EGU General Assembly 2022
© Author(s) 2022. This work is distributed under
the Creative Commons Attribution 4.0 License.

Optimality-based modelling of wheat sowing dates globally 

Shengchao Qiao1, Sandy P. Harrison1,2, I. Colin Prentice1,3,4, and Han Wang1
Shengchao Qiao et al.
  • 1Department of Earth System Science, Ministry of Education Key Laboratory for Earth System Modeling, Institute for Global Change Studies, Tsinghua University, Beijing 100084, China
  • 2School of Archaeology, Geography and Environmental Sciences (SAGES), University of Reading, Reading RG6 6AH, United Kingdom
  • 3Department of Life Sciences, Imperial College London, Silwood Park Campus, Buckhurst Road, Ascot SL5 7PY, United Kingdom
  • 4Department of Biological Sciences, Macquarie University, North Ryde, NSW 2109, Australia

Wheat sowing dates are currently used as an input for crop models that simulated wheat production. However, the optimal time for planting wheat will be affected by climate changes and human adaptations to these changes. In this paper, we present an optimality-based modelling approach, with additional constraints from low temperature and precipitation intensity, to estimate wheat sowing dates globally. This approach assumes that wheat could be sown at any time when the climate conditions are suitable, but the optimal sowing date that would be adopted by farmers would be that which maximises overall grain yields. We therefore run the model starting on every possible sowing date as determined by the climate constraints and then select the date which gives the highest yield in each location. We compare the modelled optimal sowing dates with an updated version of observed sowing dates created by merging census-based datasets and local agronomic information. Cold season temperatures are the major determinant of sowing dates in the extra-tropics, whereas the seasonal cycle of monsoon rainfall plays an important role in determining sowing dates in the tropics. The model captures the timing of reported sowing dates, with difference between estimated and observed sowing dates of less than one month (< 30 days) over much of the world;  maximum errors in tropical regions with large altitudinal gradients, such as Ethiopia, Bolivia and Peru, are up to two months. Discrepancies between the predictions and observations are larger in tropical regions than temperate and cold regions. Our approach for estimating optimal wheat sowing dates provides a way to examine human management decisions could mitigate the impacts of climate change on crop systems.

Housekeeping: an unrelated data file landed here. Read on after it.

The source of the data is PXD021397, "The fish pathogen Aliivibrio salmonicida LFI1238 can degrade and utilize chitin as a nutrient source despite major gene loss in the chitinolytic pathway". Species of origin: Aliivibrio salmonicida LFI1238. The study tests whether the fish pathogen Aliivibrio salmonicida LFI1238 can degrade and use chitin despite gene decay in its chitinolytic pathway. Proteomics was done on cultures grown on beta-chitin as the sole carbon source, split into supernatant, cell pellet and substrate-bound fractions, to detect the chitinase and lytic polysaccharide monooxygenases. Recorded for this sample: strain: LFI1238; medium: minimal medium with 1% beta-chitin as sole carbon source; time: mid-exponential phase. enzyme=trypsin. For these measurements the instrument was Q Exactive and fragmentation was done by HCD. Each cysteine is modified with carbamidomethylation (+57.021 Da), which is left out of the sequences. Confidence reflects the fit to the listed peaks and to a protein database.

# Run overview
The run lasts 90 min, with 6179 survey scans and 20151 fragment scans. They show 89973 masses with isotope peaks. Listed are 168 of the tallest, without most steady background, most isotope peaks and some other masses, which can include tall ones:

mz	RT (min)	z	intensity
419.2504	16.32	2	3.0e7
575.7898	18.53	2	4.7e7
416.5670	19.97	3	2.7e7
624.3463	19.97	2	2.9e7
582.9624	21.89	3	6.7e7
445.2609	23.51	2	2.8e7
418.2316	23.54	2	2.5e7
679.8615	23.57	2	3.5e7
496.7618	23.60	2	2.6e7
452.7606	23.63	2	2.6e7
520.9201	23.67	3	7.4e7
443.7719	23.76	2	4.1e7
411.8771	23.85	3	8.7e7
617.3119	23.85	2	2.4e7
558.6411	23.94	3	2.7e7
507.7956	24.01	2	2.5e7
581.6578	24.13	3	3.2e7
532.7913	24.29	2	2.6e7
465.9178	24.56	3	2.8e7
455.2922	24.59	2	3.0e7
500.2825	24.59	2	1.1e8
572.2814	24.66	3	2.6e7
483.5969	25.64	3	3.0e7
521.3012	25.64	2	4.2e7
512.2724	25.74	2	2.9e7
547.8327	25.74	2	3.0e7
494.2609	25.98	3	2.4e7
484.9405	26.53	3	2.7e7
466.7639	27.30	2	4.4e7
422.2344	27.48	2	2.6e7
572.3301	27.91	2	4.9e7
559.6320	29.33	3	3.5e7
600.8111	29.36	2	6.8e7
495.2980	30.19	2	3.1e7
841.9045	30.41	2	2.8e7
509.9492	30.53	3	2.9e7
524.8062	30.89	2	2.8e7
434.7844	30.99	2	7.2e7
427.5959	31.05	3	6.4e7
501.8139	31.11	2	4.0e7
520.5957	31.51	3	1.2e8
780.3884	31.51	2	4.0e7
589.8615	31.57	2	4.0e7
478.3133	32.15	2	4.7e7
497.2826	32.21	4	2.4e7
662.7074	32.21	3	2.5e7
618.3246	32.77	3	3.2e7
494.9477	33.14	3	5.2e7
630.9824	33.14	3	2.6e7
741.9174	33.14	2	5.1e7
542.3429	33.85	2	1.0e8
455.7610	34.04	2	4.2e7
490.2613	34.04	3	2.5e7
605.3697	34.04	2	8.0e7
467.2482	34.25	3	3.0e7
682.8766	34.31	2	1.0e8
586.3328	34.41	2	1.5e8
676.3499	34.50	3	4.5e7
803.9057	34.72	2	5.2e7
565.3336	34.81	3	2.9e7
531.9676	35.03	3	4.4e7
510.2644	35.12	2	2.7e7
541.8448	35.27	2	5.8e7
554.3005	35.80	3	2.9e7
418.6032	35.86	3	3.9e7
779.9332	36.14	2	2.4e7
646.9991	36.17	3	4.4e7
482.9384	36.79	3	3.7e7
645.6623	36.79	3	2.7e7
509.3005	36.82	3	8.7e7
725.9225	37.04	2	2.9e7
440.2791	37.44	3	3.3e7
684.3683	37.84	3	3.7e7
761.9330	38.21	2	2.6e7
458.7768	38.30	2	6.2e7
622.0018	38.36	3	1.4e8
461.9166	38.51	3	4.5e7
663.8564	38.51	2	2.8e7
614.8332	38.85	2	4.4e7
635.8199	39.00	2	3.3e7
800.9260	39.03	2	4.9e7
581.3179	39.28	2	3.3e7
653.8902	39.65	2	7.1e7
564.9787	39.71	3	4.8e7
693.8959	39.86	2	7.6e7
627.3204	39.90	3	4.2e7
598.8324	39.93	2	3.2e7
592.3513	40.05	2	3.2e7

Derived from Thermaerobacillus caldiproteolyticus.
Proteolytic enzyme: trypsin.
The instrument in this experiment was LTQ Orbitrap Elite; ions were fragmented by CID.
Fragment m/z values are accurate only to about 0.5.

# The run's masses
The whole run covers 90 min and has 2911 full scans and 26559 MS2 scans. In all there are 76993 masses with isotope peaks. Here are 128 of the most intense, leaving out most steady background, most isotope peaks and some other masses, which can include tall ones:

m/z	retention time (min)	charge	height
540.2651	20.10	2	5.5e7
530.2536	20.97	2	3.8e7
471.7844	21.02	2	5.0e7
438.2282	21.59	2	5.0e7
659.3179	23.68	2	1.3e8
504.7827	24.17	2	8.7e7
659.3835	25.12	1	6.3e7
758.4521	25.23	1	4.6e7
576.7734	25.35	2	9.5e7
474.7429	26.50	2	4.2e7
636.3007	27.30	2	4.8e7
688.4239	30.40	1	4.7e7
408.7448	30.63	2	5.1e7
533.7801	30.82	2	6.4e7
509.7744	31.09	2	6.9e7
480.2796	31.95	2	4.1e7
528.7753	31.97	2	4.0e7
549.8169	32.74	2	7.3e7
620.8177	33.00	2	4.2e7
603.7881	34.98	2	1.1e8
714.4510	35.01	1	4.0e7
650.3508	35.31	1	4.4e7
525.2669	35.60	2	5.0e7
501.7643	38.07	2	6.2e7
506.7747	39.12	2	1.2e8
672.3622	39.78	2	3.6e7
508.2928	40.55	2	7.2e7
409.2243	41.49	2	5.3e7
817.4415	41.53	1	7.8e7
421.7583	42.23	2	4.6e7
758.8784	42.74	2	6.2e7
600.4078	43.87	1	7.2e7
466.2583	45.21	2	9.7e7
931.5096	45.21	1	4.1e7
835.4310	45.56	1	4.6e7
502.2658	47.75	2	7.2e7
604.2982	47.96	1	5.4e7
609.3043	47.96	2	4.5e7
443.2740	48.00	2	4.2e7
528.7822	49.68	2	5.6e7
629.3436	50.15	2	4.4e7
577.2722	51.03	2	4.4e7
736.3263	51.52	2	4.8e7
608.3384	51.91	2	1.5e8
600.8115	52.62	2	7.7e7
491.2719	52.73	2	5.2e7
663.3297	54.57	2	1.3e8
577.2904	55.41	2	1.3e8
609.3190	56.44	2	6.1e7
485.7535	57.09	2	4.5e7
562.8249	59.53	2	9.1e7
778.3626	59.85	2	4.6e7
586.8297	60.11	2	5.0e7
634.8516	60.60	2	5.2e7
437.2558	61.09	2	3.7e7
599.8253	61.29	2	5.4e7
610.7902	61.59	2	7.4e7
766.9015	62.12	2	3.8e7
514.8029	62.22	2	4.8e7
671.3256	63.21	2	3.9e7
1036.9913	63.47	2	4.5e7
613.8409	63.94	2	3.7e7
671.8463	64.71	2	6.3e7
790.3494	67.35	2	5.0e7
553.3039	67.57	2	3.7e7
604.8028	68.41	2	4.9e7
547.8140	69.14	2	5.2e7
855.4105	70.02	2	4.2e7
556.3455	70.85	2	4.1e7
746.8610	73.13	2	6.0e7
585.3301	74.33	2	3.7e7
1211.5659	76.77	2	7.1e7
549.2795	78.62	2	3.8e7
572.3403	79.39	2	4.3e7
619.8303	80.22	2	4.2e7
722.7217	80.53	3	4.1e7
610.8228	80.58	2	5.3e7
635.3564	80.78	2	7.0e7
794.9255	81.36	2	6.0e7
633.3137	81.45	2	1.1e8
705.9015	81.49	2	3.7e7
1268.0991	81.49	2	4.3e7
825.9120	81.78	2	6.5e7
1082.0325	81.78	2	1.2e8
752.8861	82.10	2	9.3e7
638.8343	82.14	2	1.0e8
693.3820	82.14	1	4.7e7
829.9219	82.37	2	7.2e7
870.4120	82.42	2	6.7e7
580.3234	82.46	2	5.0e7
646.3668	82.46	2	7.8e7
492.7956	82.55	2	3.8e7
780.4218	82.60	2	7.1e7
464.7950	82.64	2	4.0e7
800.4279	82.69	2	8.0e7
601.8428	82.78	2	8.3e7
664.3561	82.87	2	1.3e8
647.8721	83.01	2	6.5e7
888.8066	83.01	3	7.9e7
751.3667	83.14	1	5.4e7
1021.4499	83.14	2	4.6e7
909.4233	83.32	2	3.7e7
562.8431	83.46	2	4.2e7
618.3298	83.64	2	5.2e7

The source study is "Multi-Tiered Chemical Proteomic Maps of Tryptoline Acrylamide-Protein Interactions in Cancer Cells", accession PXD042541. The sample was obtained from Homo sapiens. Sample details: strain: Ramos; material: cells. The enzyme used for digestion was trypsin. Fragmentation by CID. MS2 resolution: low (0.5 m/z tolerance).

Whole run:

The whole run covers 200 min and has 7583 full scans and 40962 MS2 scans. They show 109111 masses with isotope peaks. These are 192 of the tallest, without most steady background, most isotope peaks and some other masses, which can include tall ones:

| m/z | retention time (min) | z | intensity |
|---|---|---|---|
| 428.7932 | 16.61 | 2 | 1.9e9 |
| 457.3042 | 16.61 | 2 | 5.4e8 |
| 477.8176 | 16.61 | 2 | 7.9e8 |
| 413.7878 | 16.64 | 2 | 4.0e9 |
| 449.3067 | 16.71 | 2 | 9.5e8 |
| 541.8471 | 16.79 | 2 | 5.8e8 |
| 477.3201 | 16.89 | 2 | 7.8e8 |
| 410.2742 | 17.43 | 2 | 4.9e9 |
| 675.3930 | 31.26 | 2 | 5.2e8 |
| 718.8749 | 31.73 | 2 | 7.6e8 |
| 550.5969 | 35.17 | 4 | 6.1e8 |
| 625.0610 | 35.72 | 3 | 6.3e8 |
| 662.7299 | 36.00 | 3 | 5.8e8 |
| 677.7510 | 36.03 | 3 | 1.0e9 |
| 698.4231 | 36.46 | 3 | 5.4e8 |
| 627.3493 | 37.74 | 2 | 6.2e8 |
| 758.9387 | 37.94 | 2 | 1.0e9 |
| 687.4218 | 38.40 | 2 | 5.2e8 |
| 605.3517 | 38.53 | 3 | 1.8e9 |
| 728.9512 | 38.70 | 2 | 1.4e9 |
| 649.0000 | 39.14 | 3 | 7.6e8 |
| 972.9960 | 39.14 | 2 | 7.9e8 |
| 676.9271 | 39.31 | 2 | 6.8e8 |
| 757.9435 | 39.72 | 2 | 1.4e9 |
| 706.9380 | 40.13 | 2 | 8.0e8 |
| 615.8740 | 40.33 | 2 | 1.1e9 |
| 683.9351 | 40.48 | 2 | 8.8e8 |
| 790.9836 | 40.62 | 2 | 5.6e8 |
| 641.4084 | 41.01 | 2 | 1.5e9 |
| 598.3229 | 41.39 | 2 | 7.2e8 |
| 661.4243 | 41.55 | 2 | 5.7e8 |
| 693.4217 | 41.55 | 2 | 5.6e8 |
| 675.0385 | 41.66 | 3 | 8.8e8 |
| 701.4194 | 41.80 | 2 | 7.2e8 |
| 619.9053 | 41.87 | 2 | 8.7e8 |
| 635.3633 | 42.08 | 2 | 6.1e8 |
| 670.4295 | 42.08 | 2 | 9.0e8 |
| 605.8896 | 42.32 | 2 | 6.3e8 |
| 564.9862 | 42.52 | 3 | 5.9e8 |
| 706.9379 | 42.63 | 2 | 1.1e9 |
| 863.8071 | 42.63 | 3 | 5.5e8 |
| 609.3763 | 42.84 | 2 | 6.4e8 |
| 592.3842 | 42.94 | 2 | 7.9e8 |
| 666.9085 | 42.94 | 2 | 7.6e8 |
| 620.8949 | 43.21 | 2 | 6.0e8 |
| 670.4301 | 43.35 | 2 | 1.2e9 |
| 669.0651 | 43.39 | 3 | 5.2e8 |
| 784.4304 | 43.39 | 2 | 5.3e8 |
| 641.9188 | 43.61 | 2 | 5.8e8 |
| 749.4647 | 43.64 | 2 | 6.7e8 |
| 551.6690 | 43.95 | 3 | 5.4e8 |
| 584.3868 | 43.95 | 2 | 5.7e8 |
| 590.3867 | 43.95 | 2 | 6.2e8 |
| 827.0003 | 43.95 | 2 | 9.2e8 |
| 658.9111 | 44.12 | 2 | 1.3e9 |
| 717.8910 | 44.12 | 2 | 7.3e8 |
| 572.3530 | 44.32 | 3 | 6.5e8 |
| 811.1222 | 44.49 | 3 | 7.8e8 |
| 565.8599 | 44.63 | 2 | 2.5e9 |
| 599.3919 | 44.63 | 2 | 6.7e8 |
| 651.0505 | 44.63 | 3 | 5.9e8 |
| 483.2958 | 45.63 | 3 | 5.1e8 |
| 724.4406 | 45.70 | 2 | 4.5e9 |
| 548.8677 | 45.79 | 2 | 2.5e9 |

How to cite: Qiao, S., Harrison, S. P., Prentice, I. C., and Wang, H.: Optimality-based modelling of wheat sowing dates globally , EGU General Assembly 2022, Vienna, Austria, 23–27 May 2022, EGU22-9084,, 2022.